Q&A: The Latin American Biometrics Market

Kathryn Cave catches up with Anthony Krueger, Channel Sales Manager for Synel, Latin America to learn more about differences in the local market.

Can you tell me a little about your experience?

Time America offers biometric data collection including fingerprint reading technology, face recognition and hand punch technology. And also develops related software applications and middleware. My experience is based on the distribution of these solutions and supporting projects and proposals in about 10 different countries across the LatAm region. I contrast this with the experience of my colleagues who supply our distribution channel in the US and Canada.

How is the Latin American market unique

The advantage of biometric solutions (over badges and PINs) are mainly added security and the prevention of fraudulent time and attendance record entries (punches). Overall, most users in the Latin America region choose biometric solutions for many of the same reasons as users in other parts of the world.

[However], the extra-high demand for security and unique work environments in LatAm means that biometric identification is often used in a distinct manner. Obviously, each country in Latin America is unique so I am making generalities.

There are a number of factors that make the LatAm market unique in this industry. I nonetheless see two main distinctions:

(1) LatAm customers tend to use biometric identification for their access control projects. In the USA and Canada, by contrast, biometric devices tend to be used more commonly for time and attendance data collection.

(2) Generally, LatAm users tend to favor more hearty and durable biometric equipment than their counterparts in the USA and Canada (for access control or time and attendance).

What are the reasons for these differences?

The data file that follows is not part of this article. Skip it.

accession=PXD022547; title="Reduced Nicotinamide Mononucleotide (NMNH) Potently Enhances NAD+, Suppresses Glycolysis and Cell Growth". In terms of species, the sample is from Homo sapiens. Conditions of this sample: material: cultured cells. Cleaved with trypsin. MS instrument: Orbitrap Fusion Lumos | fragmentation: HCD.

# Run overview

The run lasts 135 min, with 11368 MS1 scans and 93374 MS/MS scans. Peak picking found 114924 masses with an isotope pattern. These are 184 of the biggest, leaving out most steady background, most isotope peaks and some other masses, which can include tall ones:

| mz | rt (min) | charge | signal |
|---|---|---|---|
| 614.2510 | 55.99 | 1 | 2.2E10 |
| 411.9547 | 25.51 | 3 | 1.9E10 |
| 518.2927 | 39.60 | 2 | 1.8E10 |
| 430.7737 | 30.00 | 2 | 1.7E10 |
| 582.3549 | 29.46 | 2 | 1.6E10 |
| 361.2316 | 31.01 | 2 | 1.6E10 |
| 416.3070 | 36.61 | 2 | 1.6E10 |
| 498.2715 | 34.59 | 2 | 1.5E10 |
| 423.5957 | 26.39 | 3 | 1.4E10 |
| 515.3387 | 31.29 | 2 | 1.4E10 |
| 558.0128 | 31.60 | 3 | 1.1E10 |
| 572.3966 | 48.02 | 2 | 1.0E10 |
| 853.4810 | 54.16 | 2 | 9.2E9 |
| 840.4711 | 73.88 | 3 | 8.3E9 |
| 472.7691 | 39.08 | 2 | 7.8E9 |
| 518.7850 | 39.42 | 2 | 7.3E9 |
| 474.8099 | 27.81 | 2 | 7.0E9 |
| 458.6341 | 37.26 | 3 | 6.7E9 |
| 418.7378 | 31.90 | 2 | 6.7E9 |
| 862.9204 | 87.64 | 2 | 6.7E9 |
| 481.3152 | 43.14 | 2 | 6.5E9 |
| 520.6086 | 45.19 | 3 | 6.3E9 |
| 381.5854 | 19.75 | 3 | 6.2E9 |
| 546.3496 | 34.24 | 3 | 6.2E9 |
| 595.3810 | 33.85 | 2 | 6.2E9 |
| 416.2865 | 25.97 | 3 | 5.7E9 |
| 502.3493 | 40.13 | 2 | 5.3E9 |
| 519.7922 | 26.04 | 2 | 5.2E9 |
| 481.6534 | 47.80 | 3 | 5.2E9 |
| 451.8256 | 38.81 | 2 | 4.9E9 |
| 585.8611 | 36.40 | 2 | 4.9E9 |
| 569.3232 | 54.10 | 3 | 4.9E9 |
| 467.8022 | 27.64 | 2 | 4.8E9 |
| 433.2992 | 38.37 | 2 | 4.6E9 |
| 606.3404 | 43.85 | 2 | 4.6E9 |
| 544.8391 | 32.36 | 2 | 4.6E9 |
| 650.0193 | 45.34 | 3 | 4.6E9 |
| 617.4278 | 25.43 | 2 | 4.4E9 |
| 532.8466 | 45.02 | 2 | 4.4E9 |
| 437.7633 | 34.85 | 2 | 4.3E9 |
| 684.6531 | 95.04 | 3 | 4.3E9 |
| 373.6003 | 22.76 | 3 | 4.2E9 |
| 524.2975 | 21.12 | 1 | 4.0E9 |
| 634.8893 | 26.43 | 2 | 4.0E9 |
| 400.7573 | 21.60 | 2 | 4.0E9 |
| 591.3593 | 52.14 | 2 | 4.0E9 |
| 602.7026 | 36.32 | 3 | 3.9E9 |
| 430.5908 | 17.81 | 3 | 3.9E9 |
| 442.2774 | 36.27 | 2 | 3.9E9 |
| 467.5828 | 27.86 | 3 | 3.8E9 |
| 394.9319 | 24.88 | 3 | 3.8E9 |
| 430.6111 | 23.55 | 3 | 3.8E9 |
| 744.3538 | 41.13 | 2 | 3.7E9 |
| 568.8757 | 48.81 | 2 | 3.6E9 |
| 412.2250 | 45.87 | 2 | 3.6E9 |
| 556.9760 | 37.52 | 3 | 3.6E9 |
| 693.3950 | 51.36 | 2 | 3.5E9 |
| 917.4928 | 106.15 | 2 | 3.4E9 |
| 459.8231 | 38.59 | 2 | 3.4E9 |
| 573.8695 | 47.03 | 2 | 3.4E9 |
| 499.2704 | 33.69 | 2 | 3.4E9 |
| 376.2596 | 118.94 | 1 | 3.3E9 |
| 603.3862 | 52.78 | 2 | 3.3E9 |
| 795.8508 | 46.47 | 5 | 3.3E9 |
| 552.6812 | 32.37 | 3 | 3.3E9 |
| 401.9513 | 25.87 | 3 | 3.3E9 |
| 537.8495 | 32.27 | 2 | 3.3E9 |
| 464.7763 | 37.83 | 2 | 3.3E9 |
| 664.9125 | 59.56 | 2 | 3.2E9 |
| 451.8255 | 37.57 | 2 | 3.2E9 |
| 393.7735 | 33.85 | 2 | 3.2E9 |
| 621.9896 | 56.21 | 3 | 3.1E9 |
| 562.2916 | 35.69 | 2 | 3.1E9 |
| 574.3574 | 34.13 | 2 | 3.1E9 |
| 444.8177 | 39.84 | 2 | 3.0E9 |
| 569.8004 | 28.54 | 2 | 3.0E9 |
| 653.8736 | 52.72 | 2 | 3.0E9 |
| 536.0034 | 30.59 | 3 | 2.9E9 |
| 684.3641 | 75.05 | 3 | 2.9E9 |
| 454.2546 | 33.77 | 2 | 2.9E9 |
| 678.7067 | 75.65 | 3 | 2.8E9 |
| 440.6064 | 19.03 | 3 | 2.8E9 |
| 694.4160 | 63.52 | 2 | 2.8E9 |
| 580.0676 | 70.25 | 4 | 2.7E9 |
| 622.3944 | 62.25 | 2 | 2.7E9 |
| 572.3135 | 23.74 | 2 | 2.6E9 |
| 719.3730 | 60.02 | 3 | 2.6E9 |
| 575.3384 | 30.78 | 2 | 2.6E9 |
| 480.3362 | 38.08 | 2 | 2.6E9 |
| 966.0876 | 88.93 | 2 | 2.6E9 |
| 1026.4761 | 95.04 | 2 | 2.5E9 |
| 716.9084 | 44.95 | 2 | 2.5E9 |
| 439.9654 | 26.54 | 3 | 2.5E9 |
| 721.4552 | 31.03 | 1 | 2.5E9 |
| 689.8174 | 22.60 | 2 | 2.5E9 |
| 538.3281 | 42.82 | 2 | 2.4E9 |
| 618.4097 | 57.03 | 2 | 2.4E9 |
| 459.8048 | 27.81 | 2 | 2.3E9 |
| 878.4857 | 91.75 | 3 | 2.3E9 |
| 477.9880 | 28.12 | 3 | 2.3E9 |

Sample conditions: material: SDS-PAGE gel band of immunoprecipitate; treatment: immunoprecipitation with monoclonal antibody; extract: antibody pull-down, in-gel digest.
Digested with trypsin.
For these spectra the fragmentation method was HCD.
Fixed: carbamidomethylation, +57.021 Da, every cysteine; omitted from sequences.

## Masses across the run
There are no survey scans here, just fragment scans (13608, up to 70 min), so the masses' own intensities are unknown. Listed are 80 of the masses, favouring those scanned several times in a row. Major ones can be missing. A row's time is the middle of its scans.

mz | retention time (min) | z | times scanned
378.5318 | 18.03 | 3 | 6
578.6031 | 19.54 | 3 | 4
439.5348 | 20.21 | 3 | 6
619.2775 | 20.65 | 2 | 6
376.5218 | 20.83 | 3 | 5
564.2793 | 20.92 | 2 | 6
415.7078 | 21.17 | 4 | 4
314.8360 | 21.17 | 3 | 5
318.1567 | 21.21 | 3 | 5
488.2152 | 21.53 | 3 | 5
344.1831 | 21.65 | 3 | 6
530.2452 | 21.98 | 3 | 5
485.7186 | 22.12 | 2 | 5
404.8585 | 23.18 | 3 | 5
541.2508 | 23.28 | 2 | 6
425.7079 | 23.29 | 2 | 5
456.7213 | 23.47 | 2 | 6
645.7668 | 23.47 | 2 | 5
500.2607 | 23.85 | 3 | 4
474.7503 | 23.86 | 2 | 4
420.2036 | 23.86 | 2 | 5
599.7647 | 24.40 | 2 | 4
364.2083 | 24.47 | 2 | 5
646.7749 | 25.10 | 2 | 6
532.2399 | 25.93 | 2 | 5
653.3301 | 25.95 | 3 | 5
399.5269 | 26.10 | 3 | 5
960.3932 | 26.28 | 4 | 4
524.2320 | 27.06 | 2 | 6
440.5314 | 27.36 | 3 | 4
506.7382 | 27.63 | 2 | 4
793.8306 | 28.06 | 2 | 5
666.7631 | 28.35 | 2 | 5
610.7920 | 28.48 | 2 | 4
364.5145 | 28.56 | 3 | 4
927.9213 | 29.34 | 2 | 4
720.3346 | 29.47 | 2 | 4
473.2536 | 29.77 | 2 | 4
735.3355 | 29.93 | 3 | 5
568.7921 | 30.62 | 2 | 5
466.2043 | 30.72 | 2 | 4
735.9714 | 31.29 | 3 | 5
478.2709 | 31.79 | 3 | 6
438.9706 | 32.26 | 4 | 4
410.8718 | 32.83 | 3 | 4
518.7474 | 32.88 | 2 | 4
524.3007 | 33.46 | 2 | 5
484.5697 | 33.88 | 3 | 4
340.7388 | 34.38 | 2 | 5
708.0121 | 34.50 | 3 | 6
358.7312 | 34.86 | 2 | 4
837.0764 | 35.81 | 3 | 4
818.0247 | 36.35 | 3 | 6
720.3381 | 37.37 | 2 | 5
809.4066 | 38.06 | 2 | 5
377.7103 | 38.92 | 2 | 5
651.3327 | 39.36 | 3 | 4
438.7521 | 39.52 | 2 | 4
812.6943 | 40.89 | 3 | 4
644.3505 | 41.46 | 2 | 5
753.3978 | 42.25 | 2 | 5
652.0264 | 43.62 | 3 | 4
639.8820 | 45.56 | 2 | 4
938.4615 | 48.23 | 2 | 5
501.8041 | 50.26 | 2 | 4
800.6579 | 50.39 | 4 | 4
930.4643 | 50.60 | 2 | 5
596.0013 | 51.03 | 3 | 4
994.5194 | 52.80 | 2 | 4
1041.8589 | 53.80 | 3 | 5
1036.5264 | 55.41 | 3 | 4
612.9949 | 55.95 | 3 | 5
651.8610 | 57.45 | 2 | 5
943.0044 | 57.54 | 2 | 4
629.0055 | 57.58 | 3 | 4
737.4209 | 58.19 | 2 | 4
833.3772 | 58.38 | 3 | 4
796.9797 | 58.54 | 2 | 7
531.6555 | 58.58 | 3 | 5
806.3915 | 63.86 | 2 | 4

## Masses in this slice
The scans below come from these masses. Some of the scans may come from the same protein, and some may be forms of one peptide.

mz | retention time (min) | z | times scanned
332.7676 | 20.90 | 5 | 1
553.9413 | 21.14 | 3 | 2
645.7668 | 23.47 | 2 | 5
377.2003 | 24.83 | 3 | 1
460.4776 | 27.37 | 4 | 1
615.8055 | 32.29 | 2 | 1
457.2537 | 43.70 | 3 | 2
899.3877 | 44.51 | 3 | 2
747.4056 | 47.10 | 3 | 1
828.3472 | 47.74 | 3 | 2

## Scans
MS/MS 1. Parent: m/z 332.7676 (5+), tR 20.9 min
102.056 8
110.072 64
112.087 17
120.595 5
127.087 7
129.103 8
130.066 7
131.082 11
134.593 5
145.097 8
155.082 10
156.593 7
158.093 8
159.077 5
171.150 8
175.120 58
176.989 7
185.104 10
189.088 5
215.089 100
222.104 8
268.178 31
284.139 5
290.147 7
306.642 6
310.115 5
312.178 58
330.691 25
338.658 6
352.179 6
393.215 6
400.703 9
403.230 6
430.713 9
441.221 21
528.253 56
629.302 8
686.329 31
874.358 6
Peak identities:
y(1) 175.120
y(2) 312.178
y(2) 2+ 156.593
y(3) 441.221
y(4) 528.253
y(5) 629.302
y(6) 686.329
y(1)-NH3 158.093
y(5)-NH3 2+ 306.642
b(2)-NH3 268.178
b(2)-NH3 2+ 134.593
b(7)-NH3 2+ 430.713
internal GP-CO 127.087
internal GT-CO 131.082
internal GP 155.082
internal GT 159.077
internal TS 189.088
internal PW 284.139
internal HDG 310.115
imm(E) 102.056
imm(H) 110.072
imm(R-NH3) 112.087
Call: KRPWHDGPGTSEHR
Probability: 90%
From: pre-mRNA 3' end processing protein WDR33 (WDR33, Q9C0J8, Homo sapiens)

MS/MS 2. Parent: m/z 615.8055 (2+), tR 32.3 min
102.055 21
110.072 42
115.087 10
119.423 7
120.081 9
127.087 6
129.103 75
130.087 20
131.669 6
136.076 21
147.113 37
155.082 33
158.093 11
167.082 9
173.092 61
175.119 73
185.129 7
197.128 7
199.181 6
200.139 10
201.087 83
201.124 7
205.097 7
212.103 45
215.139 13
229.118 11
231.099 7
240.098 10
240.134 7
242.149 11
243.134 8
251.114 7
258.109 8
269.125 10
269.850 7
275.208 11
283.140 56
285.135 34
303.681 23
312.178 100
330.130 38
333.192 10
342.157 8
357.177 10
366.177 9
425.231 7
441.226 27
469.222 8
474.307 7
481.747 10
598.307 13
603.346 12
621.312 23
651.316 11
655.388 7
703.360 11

The security concerns in LatAm are greater [than elsewhere]. In many Latin American countries there has been a heightened concern about crime. Businesses and governments must accordingly take extra measures to prevent and deter unauthorized access from outsiders. This factor results in a tendency to use biometric equipment for identification as opposed to the reliance on badge or PIN only.

How do differences impact the use of biometrics in LatAm?

Employers must defend against / deter employee vandalism aimed at the biometric equipment itself (usually by disgruntled employees). To counter these internal threats, users in Latin America tend to prioritize the durability of equipment over accuracy. In many cases, they employ the use of special enclosures and protective accessories, designed to protect biometric time and attendance equipment (time clocks) from vandalism. Additionally, biometric equipment is often monitored by CCTV.

There are more outdoor security checkpoints due to a fear of intruders. This means there is a greater need for weather resistant equipment and sometimes accessories designed to provide added protection from the elements. In our experience, the use of biometric solutions for access control and time and attendance data collection in government entities is more common in Latin America.

There is an increased need for biometric solutions that can operate with only occasional connection to a network. This is because many work sites and government installations that lie in remote, inaccessible areas (such as rainforests). Biometric identification is key here to prevent fraudulent punches and unauthorized access in these remote areas where it is difficult to oversee the activities of employees and supervisors and control the access.

What do you think the next 12 months will hold for biometrics in LatAm?

In the next year, biometric solutions are expected to become even more popular, especially those paired with web-based software applications. In addition, the face recognition option is expected to grow in popularity because of its durability, convenience and reliability. Finally, in the education sector, we’ll see a growth in the interest in biometric technology systems designed for the tracking of student attendance. This serves as a measure for security as well as attendance metrics that serve fiscal purposes.


Kathryn Cave is Editor at IDG Connect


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